Feb. 20, 2003
Vol. 22 No. 10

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    February-March Highlights

       “Let the People Say Amen”

    3 p.m. Sunday, Feb. 23
    Rockefeller Memorial Chapel, 5850 S. Woodlawn Ave. 702-9075. $15 general, $8 students.
    This concert traces the development of the African-American Spiritual, the influence of the slave song and the attributed emergence of modern Gospel music on the south side of Chicago. University choirs, including the University Chorus and the Rockefeller Chapel Choir, join groups from the community, such as the Barrett Sisters and the Chicago Mass Choir, for this important performance.

    The Barrett Sisters

       Zoe Beloff films

    7 p.m. Friday, Feb. 21
    Film Studies Center, Room 306, Cobb Hall, 5811 S. Ellis Ave. 702-8596. Free.
    Filmmaker Zoe Beloff, whose work has been shown at the Museum of Modern Art in New York, The New York Film Festival and the 2002 Whitney Museum Biennial, will present two of her films. Shadowland or Light from the Other Side (2000) is a stereoscopic film based on the 1897 autobiography of Elizabeth D’Espérance, a materialization medium who is said to have produced full body apparitions. Lost (1997) documents everyday life on New York’s Lower East side. With dreamy imagery, Beloff’s films illuminate the past at the very moment of its disappearance.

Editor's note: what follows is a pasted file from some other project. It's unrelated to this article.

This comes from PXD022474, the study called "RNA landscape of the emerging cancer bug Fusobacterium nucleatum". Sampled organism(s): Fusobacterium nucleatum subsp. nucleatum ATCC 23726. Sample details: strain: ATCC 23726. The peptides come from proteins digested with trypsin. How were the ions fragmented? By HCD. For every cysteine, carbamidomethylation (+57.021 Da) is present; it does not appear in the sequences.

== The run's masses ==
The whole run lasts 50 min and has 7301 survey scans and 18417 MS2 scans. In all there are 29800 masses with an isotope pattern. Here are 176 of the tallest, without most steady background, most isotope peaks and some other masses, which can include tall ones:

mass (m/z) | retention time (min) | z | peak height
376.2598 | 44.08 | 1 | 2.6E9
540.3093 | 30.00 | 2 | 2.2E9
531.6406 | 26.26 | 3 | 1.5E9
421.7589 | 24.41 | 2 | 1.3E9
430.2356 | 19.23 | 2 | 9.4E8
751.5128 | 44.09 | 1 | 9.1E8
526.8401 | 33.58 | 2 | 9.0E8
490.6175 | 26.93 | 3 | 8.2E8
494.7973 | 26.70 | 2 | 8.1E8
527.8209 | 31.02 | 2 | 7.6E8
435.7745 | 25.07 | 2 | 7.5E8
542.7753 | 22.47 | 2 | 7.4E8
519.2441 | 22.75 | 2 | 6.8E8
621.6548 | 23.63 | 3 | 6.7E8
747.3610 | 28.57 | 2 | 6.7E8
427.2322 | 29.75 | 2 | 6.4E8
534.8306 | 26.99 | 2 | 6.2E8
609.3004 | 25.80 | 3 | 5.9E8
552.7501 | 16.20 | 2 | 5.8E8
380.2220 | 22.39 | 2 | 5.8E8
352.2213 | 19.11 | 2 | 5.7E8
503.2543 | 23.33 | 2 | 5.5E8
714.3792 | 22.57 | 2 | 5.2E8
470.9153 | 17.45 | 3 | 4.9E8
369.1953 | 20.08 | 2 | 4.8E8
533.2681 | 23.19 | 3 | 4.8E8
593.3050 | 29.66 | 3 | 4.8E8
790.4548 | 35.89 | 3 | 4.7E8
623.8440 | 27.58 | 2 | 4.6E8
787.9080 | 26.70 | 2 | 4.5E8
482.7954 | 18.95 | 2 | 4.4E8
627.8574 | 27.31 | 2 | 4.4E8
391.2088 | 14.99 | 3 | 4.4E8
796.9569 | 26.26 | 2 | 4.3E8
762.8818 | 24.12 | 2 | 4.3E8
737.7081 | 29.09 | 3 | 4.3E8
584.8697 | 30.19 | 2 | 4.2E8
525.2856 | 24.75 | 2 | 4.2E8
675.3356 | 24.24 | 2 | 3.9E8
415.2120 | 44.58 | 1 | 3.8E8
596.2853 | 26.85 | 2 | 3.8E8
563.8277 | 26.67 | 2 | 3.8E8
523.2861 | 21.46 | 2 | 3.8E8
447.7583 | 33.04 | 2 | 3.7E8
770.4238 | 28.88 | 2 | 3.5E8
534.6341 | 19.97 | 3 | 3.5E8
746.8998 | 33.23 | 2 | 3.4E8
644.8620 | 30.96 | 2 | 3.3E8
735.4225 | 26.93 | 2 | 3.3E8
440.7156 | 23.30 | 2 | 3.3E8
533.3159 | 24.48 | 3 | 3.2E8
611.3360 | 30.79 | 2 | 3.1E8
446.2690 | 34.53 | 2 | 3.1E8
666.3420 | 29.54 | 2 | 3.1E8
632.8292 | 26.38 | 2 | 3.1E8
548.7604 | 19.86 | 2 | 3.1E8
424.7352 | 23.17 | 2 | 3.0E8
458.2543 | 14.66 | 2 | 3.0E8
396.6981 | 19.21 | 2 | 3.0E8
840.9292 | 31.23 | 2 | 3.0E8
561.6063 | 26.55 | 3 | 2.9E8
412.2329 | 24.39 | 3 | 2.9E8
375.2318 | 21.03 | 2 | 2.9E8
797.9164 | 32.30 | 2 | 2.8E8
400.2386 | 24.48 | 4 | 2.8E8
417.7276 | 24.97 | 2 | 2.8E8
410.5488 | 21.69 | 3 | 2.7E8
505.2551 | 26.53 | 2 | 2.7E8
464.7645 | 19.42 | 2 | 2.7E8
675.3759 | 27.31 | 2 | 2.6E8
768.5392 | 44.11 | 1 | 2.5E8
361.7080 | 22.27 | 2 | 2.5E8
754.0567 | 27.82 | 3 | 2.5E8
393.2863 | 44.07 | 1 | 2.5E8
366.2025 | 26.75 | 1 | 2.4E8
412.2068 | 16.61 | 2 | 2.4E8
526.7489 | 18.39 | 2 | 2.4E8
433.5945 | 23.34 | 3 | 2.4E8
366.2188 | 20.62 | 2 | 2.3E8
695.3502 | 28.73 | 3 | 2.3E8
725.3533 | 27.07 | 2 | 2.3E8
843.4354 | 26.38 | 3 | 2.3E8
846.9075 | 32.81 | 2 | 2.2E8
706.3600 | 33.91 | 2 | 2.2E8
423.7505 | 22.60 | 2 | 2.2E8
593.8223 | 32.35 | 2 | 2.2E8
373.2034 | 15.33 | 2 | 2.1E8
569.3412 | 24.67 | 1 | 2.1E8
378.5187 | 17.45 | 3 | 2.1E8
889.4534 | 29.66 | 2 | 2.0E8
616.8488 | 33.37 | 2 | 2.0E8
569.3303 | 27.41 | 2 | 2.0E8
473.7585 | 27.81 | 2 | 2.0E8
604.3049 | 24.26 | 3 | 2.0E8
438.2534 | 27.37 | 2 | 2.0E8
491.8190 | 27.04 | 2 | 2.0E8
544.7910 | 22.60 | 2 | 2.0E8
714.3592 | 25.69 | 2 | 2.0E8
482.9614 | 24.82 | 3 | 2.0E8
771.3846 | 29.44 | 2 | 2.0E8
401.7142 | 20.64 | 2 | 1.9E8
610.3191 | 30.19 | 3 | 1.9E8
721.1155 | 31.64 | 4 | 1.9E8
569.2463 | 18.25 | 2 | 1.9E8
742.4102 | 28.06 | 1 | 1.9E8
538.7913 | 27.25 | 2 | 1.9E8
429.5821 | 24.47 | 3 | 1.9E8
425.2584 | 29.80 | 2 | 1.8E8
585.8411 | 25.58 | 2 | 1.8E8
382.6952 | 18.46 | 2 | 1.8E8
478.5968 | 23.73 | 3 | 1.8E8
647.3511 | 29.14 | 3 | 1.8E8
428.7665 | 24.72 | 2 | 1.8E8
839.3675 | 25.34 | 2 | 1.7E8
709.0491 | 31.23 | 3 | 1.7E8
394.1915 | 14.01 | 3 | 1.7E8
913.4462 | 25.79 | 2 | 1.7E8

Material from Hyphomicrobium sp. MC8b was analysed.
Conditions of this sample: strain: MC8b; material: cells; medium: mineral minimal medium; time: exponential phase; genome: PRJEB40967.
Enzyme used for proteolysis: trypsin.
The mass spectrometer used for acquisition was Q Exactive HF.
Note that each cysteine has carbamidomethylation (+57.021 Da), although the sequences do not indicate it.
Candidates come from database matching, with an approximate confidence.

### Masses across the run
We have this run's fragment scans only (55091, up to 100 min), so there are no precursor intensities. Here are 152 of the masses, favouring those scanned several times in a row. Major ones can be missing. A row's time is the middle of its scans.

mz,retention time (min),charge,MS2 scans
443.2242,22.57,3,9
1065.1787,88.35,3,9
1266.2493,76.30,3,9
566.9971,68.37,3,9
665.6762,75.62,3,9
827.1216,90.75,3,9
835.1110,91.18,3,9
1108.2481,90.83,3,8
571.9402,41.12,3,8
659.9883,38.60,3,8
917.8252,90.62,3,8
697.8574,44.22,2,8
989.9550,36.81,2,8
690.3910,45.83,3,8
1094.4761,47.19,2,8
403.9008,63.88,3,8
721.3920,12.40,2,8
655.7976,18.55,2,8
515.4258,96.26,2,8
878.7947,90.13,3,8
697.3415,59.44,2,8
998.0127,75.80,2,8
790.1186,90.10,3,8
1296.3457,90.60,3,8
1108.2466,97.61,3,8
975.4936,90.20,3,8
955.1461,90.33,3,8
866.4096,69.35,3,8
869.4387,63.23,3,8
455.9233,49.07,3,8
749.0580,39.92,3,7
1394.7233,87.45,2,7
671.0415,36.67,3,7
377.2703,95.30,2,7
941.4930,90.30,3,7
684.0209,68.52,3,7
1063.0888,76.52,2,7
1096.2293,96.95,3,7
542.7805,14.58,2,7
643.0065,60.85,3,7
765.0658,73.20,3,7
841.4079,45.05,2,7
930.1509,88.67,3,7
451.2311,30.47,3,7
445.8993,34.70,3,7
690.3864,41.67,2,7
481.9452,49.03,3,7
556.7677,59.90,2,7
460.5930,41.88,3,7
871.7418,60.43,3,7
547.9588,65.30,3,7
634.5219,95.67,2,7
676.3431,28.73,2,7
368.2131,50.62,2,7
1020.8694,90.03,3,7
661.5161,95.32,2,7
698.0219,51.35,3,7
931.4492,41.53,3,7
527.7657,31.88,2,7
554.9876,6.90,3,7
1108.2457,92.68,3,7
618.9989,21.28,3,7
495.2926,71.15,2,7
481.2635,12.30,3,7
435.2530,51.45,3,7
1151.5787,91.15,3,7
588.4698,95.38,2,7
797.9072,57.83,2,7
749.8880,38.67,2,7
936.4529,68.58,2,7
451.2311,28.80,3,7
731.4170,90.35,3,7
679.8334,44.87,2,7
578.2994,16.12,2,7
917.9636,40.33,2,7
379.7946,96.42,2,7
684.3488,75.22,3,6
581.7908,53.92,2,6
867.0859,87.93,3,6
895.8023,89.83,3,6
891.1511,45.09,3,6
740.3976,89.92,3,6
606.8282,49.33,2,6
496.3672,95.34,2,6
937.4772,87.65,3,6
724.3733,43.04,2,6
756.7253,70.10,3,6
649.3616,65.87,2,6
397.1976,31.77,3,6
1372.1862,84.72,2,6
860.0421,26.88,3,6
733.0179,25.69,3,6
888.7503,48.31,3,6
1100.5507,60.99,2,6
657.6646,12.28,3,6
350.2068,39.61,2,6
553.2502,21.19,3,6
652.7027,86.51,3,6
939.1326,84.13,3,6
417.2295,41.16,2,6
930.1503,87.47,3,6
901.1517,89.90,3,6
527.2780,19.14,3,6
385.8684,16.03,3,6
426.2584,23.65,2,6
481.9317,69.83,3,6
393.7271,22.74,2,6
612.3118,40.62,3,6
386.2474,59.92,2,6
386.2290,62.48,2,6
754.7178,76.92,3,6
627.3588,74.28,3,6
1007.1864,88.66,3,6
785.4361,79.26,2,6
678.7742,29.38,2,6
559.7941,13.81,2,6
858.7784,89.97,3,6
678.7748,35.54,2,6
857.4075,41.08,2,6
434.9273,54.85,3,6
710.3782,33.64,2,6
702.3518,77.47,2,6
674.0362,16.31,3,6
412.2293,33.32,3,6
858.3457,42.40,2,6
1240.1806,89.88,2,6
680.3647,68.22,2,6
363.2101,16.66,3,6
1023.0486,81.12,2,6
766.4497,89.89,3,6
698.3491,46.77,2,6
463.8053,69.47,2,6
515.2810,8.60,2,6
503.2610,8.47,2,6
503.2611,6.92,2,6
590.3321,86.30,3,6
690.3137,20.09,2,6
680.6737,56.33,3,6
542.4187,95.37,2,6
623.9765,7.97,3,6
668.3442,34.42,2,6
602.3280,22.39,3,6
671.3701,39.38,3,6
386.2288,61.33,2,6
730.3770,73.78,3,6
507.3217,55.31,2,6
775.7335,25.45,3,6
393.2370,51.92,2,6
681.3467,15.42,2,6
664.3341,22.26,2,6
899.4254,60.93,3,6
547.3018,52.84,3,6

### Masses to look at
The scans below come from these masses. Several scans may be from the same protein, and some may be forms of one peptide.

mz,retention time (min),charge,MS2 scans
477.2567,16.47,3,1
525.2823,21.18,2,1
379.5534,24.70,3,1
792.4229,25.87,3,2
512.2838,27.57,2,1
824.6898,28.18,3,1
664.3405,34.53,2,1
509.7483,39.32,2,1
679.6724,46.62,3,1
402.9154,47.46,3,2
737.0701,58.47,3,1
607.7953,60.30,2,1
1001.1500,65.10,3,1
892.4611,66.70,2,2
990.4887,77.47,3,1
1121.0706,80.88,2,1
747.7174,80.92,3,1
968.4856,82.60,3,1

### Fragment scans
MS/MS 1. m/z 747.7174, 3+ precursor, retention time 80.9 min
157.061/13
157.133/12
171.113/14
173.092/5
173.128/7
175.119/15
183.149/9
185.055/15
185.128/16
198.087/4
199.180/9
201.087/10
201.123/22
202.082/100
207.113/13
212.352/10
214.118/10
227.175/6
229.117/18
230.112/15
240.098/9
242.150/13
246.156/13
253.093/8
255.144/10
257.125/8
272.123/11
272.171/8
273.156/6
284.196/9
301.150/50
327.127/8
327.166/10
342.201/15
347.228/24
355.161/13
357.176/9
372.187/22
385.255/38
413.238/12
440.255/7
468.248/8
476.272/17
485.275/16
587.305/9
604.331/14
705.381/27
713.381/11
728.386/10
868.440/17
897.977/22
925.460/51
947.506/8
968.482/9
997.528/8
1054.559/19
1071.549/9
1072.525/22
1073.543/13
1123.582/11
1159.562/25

Zoe Beloff,
    Shadowland or Light From the Other Side
    (2000), film still

       Pacifica Quartet

    8 p.m. Friday, Feb. 21
    Mandel Hall, 1131 E. 57th St. 702-8068. $10 general, $5 students.
    In a dramatic finale to the Artists-in-Residence series, the Pacifica Quartet will perform all five quartets of Elliott Carter, a Pulitzer Prize winning composer. The quartets span the last half of the 20th century and demonstrate the composer’s development as an artist and innovator.

    Pacifica Quartet

       Poet Li-Young Lee

    5:30 p.m. Thursday, Feb. 27
    Room 10, Classics, 1010 E. 59th St. 834-8934. Free.
    As a part of the Humanities Division’s Poem Present Series, which celebrates the talent of contemporary poets, Li-Young Lee, an acclaimed Chicago poet, will read from his work. Lee, who has been praised for the deceptively simple style of his passionate poetry, has received many honors, including the Lannan Literary Award, the American Book Award from the Before Columbus Foundation, and fellowships from the Guggenheim Foundation and the National Endowment for the Arts. Lee has taught at Northwestern University and the University of Iowa. His books include Rose (1986), The Winged Seed: A Remembrance (1995), and Book of My Nights (2001). In conjunction with the reading, Lee will discuss his work at 3:30 p.m. Friday, Feb. 28, in room 408 of Wieboldt Hall, 1050 E. 59th St.

    Li-Young Lee